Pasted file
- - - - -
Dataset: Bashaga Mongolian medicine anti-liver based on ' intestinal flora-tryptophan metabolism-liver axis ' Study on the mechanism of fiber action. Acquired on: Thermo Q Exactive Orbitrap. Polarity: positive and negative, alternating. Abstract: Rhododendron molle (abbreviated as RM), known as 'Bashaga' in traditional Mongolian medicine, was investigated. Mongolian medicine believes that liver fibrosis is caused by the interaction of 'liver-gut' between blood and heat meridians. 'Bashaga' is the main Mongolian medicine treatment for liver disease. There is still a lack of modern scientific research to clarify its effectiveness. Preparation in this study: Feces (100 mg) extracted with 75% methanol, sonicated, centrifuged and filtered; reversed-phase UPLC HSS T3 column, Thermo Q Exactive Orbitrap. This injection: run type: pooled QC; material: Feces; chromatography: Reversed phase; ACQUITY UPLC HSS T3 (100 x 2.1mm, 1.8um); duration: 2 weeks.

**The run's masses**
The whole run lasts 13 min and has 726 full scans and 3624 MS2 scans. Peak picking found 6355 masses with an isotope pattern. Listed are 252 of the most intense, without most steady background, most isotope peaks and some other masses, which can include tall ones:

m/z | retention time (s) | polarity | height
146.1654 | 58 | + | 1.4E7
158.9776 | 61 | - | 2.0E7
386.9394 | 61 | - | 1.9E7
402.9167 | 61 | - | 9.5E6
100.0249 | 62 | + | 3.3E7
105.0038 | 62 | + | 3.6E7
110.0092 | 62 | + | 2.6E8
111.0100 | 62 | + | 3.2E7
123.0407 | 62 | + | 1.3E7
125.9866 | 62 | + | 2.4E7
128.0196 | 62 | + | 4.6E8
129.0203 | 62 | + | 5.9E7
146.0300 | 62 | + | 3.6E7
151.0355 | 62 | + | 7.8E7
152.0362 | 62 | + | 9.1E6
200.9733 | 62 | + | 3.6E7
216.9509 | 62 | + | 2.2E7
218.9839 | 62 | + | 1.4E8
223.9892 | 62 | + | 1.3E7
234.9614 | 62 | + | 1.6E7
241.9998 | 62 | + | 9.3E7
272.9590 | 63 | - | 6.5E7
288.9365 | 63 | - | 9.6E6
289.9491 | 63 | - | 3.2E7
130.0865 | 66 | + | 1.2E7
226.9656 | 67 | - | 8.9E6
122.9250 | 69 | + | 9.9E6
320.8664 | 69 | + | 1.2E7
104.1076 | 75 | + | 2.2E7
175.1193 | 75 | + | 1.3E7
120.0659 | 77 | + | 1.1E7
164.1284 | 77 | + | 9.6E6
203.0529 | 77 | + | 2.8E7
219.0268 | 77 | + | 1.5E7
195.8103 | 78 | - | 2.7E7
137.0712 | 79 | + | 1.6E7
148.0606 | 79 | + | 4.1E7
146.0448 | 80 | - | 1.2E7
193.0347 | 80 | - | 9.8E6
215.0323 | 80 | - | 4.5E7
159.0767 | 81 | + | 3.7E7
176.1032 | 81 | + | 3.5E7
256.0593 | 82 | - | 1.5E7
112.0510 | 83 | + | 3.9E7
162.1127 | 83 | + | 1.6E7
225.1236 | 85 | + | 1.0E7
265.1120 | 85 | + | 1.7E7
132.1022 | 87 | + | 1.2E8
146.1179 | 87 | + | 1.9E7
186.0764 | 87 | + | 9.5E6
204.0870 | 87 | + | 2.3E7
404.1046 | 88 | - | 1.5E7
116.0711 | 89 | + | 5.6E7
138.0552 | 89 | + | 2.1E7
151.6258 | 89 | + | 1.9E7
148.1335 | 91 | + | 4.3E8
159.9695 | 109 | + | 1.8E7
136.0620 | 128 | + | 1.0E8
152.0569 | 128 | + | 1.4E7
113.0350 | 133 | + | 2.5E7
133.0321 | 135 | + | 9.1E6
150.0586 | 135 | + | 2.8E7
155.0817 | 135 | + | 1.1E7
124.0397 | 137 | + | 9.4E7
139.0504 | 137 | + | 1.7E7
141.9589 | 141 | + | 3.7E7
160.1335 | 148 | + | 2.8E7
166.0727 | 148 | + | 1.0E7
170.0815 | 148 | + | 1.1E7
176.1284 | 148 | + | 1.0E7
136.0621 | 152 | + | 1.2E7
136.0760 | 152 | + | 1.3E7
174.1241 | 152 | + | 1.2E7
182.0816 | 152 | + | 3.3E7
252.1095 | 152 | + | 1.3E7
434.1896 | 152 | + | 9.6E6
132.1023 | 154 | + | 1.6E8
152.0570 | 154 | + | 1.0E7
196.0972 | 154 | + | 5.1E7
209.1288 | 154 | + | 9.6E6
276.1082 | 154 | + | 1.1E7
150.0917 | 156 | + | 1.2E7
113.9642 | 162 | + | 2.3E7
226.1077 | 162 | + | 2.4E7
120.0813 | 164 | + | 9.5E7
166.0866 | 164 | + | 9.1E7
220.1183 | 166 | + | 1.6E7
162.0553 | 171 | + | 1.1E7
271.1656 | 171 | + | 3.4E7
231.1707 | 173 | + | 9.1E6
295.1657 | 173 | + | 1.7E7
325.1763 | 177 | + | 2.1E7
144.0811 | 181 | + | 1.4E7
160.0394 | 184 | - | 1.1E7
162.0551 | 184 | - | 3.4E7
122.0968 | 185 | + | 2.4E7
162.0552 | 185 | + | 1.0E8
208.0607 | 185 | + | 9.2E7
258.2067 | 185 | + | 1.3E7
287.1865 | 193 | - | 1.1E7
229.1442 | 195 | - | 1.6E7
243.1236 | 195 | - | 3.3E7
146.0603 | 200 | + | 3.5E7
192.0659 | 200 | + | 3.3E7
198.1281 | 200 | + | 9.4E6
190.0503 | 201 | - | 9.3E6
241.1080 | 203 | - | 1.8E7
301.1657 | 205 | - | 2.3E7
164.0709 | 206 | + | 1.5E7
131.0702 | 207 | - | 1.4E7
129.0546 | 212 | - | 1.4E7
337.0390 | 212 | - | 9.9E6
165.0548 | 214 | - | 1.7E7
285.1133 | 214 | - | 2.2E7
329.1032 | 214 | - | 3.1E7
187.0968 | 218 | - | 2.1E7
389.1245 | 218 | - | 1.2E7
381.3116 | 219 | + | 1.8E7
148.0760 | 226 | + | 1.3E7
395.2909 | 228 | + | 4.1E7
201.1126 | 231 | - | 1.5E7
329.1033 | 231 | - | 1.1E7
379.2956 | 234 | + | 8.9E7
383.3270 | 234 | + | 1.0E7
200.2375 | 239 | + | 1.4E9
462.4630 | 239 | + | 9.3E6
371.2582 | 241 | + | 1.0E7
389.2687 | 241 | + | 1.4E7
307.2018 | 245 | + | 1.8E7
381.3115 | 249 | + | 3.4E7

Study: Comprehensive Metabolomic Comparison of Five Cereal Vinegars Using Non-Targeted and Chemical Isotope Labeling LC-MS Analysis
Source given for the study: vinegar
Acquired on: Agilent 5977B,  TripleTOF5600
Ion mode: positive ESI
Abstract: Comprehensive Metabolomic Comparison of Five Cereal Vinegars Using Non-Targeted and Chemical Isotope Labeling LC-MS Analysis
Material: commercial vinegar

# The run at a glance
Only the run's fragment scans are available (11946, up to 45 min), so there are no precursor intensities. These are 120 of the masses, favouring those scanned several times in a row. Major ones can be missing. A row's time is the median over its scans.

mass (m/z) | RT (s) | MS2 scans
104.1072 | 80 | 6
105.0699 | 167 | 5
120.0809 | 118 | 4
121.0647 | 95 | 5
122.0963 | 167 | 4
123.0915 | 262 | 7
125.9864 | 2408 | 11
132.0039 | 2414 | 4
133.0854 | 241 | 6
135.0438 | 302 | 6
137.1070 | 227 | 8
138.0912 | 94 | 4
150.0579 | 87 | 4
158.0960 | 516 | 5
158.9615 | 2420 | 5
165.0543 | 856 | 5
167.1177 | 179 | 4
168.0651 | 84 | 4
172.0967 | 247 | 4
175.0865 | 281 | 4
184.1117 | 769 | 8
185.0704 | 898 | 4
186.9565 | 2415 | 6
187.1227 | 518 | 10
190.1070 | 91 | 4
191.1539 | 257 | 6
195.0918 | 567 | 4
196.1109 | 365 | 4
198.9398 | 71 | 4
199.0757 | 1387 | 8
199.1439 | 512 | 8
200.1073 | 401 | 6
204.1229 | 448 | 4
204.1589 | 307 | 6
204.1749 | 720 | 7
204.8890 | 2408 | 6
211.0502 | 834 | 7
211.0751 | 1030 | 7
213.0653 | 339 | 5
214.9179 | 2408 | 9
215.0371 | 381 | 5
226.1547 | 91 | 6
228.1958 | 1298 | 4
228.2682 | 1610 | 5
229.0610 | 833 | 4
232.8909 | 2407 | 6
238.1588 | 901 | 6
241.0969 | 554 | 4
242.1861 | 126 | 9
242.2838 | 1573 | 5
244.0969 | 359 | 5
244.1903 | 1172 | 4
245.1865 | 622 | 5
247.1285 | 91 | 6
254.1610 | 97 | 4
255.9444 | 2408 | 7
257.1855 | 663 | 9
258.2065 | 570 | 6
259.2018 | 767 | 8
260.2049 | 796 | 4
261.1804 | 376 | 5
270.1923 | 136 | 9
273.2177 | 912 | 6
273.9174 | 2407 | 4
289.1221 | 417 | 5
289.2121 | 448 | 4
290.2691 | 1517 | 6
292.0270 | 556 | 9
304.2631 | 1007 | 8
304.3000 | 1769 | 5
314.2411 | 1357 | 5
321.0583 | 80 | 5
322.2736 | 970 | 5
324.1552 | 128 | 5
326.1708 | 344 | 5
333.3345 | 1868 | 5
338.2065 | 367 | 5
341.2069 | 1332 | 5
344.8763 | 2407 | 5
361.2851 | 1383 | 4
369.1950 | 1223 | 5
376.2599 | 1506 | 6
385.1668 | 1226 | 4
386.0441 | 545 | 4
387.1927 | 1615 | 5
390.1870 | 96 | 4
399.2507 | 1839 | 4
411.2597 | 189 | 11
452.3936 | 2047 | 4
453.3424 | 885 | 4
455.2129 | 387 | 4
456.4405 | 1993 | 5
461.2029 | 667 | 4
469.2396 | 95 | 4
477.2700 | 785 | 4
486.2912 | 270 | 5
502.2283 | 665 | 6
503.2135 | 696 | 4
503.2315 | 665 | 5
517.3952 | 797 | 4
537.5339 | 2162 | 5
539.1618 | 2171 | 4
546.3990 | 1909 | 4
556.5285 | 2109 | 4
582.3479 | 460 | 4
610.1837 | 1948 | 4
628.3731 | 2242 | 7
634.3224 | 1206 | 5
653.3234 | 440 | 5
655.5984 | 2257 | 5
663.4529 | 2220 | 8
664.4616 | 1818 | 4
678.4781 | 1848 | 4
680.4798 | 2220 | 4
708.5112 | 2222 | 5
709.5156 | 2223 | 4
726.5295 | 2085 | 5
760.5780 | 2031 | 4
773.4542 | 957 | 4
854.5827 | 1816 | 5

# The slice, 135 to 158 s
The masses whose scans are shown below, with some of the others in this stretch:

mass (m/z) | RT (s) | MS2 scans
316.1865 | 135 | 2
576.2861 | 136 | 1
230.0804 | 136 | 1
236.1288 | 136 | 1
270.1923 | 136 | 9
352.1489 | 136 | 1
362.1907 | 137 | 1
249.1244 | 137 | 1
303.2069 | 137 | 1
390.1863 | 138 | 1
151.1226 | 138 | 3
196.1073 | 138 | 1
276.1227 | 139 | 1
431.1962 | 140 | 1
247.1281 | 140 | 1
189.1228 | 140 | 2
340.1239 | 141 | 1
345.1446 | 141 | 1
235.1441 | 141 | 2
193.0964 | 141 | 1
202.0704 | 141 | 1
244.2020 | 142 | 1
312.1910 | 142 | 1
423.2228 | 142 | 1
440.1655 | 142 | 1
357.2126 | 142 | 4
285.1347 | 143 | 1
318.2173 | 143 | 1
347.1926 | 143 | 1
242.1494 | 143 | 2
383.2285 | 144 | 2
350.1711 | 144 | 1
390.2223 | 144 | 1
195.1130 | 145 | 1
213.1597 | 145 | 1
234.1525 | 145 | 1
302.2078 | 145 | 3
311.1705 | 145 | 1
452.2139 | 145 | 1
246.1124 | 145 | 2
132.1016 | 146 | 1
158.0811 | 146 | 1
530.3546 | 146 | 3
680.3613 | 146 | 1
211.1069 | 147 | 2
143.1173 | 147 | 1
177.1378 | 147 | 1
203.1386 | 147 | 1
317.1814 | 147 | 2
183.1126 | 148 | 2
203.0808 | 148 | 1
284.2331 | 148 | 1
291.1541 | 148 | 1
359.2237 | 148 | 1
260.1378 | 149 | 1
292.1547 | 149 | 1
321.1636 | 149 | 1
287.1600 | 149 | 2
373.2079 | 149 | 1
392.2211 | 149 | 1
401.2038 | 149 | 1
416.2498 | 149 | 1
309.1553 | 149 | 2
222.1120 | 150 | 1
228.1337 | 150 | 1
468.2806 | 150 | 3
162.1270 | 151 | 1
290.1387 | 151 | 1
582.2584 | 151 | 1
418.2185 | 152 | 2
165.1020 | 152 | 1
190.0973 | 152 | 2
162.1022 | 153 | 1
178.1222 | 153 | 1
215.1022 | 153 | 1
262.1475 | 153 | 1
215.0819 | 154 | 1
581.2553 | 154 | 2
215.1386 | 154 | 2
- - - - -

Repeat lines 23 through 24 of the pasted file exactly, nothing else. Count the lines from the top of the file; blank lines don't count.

223.9892 | 62 | + | 1.3E7
234.9614 | 62 | + | 1.6E7